David Bourget (Western Ontario)
David Chalmers (ANU, NYU)
Rafael De Clercq
Jack Alan Reynolds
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Philosophical Perspectives 24 (1):437-464 (2010)
We think of logic as objective. We also think that we are reliable about logic. These views jointly generate a puzzle: How is it that we are reliable about logic? How is it that our logical beliefs match an objective domain of logical fact? This is an instance of a more general challenge to explain our reliability about a priori domains. In this paper, I argue that the nature of this challenge has not been properly understood. I explicate the challenge both in general and for the particular case of logic. I also argue that two seemingly attractive responses – appealing to a faculty of rational insight or to the nature of concept possession – are incapable of answering the challenge.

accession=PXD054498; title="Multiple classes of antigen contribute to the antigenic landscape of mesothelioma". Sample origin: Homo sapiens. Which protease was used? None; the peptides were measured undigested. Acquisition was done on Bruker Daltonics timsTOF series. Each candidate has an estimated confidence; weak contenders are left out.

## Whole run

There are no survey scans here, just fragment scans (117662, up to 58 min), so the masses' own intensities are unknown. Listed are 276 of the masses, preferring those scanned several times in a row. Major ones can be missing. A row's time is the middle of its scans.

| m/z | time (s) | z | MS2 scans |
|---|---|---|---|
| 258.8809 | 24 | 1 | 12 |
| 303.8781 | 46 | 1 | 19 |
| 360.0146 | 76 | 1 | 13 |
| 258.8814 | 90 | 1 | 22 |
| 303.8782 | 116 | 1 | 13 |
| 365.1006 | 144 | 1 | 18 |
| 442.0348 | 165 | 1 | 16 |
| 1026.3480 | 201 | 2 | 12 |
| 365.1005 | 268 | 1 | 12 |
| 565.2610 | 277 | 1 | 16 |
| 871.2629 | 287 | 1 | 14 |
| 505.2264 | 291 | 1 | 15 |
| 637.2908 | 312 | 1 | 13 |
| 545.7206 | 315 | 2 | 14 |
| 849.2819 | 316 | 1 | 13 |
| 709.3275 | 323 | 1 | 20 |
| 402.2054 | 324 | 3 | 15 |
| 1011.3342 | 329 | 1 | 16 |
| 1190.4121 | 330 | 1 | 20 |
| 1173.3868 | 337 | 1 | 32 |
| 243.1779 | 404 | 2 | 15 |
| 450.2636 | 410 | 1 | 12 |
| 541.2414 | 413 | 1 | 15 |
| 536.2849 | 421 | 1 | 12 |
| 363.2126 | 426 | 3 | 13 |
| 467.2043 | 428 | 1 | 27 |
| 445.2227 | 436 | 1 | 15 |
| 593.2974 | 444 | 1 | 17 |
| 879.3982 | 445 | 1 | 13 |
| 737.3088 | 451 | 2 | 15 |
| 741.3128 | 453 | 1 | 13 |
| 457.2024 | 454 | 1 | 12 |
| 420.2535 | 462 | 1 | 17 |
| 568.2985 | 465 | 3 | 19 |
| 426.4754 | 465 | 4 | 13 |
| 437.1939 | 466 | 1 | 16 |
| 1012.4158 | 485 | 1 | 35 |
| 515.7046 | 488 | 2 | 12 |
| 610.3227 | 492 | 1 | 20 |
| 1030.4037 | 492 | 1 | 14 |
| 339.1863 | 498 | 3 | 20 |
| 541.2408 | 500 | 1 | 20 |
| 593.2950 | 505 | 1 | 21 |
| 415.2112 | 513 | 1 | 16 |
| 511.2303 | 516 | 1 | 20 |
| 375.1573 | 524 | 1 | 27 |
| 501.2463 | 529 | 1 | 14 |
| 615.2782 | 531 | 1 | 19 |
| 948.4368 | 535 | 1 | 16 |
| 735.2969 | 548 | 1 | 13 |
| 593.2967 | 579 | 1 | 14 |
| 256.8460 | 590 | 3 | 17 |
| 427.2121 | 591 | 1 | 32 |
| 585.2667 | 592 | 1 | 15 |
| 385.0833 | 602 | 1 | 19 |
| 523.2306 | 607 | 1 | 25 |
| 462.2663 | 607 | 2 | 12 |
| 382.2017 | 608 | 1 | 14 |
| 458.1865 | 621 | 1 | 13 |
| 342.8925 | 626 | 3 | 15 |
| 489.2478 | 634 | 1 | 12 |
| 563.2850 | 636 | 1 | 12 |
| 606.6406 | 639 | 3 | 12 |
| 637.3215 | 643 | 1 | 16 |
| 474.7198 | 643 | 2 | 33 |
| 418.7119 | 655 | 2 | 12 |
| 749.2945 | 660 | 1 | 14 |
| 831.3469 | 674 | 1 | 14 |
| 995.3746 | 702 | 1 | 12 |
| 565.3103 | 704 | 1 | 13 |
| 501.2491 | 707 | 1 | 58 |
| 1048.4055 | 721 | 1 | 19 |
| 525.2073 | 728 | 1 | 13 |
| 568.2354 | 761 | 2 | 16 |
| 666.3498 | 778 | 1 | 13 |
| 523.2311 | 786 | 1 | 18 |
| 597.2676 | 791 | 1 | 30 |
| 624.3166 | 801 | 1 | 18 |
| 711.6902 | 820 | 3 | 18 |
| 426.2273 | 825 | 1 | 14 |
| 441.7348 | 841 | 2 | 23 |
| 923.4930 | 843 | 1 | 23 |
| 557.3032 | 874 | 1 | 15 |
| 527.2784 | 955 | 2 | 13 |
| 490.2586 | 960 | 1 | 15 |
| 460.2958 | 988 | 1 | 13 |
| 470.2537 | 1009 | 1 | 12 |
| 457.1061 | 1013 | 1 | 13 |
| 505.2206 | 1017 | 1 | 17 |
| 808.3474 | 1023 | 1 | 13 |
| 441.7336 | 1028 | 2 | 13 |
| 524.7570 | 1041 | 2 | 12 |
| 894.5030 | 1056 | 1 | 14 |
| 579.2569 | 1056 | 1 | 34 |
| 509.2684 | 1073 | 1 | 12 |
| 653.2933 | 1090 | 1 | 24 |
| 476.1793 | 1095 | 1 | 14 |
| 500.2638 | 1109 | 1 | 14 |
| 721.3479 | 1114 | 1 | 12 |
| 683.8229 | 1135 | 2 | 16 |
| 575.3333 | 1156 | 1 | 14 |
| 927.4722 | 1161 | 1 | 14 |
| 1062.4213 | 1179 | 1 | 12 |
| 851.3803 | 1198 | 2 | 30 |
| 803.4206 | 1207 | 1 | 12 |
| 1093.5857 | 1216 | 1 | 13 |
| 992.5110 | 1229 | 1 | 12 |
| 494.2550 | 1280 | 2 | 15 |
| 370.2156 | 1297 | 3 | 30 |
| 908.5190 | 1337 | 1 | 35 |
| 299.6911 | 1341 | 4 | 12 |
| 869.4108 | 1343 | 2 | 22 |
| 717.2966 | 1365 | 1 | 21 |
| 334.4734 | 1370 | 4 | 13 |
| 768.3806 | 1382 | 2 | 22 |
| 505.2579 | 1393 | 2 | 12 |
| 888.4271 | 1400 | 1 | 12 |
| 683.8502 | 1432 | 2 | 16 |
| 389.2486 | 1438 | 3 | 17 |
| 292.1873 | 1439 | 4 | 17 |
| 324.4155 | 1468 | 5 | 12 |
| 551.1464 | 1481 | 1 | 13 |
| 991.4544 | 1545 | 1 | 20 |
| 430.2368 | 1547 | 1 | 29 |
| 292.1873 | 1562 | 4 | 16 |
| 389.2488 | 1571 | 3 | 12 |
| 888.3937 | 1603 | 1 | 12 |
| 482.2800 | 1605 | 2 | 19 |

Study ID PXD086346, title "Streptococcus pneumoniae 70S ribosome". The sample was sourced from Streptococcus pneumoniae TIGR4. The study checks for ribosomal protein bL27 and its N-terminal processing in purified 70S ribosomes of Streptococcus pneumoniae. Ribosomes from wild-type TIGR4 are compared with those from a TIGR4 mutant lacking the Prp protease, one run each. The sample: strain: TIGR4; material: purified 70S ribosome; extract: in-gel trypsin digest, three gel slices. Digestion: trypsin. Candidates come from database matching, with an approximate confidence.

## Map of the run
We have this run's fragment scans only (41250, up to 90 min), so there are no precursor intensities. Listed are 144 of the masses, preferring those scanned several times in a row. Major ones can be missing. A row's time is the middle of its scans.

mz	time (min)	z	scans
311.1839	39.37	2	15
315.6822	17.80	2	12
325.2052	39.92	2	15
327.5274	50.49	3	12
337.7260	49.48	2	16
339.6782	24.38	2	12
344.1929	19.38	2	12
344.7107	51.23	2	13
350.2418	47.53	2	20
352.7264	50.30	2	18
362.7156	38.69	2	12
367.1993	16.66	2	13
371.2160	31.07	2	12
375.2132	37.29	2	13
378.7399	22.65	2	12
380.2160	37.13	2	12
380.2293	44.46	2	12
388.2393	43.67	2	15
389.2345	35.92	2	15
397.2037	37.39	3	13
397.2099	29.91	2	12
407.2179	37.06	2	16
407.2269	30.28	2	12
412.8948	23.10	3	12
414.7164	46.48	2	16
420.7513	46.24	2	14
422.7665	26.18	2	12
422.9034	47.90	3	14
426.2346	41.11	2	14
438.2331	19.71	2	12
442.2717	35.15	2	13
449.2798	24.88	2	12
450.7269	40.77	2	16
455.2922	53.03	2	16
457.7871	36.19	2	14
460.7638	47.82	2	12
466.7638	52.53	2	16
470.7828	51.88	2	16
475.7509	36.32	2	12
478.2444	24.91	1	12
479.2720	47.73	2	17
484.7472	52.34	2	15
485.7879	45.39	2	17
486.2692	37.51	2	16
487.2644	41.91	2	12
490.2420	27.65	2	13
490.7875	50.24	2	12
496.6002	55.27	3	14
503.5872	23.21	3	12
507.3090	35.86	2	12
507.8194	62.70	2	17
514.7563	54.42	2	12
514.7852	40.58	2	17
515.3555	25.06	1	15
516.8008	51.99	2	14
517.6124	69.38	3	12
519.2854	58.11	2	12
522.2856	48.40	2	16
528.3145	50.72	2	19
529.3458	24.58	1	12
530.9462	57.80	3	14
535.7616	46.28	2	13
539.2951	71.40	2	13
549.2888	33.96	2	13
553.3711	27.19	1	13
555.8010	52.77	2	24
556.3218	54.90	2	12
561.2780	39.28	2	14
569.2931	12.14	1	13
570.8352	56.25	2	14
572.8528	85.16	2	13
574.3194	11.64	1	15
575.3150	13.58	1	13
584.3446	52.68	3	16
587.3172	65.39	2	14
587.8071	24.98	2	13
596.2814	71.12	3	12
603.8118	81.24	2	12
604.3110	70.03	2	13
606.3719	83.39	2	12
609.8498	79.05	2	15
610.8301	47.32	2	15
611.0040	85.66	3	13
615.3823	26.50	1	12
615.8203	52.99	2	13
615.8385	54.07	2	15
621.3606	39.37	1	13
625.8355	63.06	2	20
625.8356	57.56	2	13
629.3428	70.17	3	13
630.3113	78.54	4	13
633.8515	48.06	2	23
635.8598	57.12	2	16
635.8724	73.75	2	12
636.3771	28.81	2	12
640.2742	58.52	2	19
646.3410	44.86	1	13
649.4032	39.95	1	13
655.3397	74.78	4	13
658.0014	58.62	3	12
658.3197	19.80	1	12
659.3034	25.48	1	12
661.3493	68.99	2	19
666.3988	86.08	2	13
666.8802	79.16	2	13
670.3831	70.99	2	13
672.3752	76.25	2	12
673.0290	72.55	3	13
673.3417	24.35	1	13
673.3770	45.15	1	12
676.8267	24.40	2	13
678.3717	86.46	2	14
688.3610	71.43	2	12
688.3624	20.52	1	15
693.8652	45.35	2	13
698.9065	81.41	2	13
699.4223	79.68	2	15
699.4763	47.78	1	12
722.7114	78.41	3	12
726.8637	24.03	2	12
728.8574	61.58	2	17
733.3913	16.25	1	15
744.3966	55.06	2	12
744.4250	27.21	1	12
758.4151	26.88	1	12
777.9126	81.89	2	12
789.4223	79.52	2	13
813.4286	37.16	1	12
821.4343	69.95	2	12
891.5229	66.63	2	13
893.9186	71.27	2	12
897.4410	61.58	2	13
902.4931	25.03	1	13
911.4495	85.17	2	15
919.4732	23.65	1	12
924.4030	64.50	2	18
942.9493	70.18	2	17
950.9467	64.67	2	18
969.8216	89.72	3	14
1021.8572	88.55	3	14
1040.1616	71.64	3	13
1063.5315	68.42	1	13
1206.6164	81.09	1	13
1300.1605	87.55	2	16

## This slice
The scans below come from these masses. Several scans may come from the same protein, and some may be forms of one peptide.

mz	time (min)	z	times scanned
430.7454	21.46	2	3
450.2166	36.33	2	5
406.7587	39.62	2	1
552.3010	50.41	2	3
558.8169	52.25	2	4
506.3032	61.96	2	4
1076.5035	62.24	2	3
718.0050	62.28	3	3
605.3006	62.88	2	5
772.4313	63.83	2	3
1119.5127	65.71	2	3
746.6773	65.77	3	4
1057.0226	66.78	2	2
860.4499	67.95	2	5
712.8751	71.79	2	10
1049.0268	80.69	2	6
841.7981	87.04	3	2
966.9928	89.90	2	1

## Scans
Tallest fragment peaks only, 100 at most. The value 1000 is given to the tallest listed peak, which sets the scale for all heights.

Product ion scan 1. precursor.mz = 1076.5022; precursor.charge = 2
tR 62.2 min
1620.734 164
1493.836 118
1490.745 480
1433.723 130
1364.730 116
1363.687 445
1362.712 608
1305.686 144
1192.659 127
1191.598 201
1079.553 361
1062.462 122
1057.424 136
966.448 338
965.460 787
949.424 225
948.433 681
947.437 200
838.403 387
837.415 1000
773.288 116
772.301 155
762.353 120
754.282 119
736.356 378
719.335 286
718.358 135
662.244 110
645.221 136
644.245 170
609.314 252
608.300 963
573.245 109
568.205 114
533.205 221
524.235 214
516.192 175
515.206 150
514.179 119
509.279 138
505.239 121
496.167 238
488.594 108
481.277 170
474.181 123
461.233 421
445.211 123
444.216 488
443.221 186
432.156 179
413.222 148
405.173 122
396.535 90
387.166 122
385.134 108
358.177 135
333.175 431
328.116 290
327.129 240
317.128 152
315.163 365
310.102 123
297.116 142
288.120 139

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References found in this work BETA
Ken Akiba (2000). Logic and Truth. Journal of Philosophical Research 25:101-123.
Mark Balaguer (1998). Platonism and Anti-Platonism in Mathematics. Oxford University Press.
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Citations of this work BETA
Justin Clarke-Doane (2014). Moral Epistemology: The Mathematics Analogy. Noûs 48 (2):238-255.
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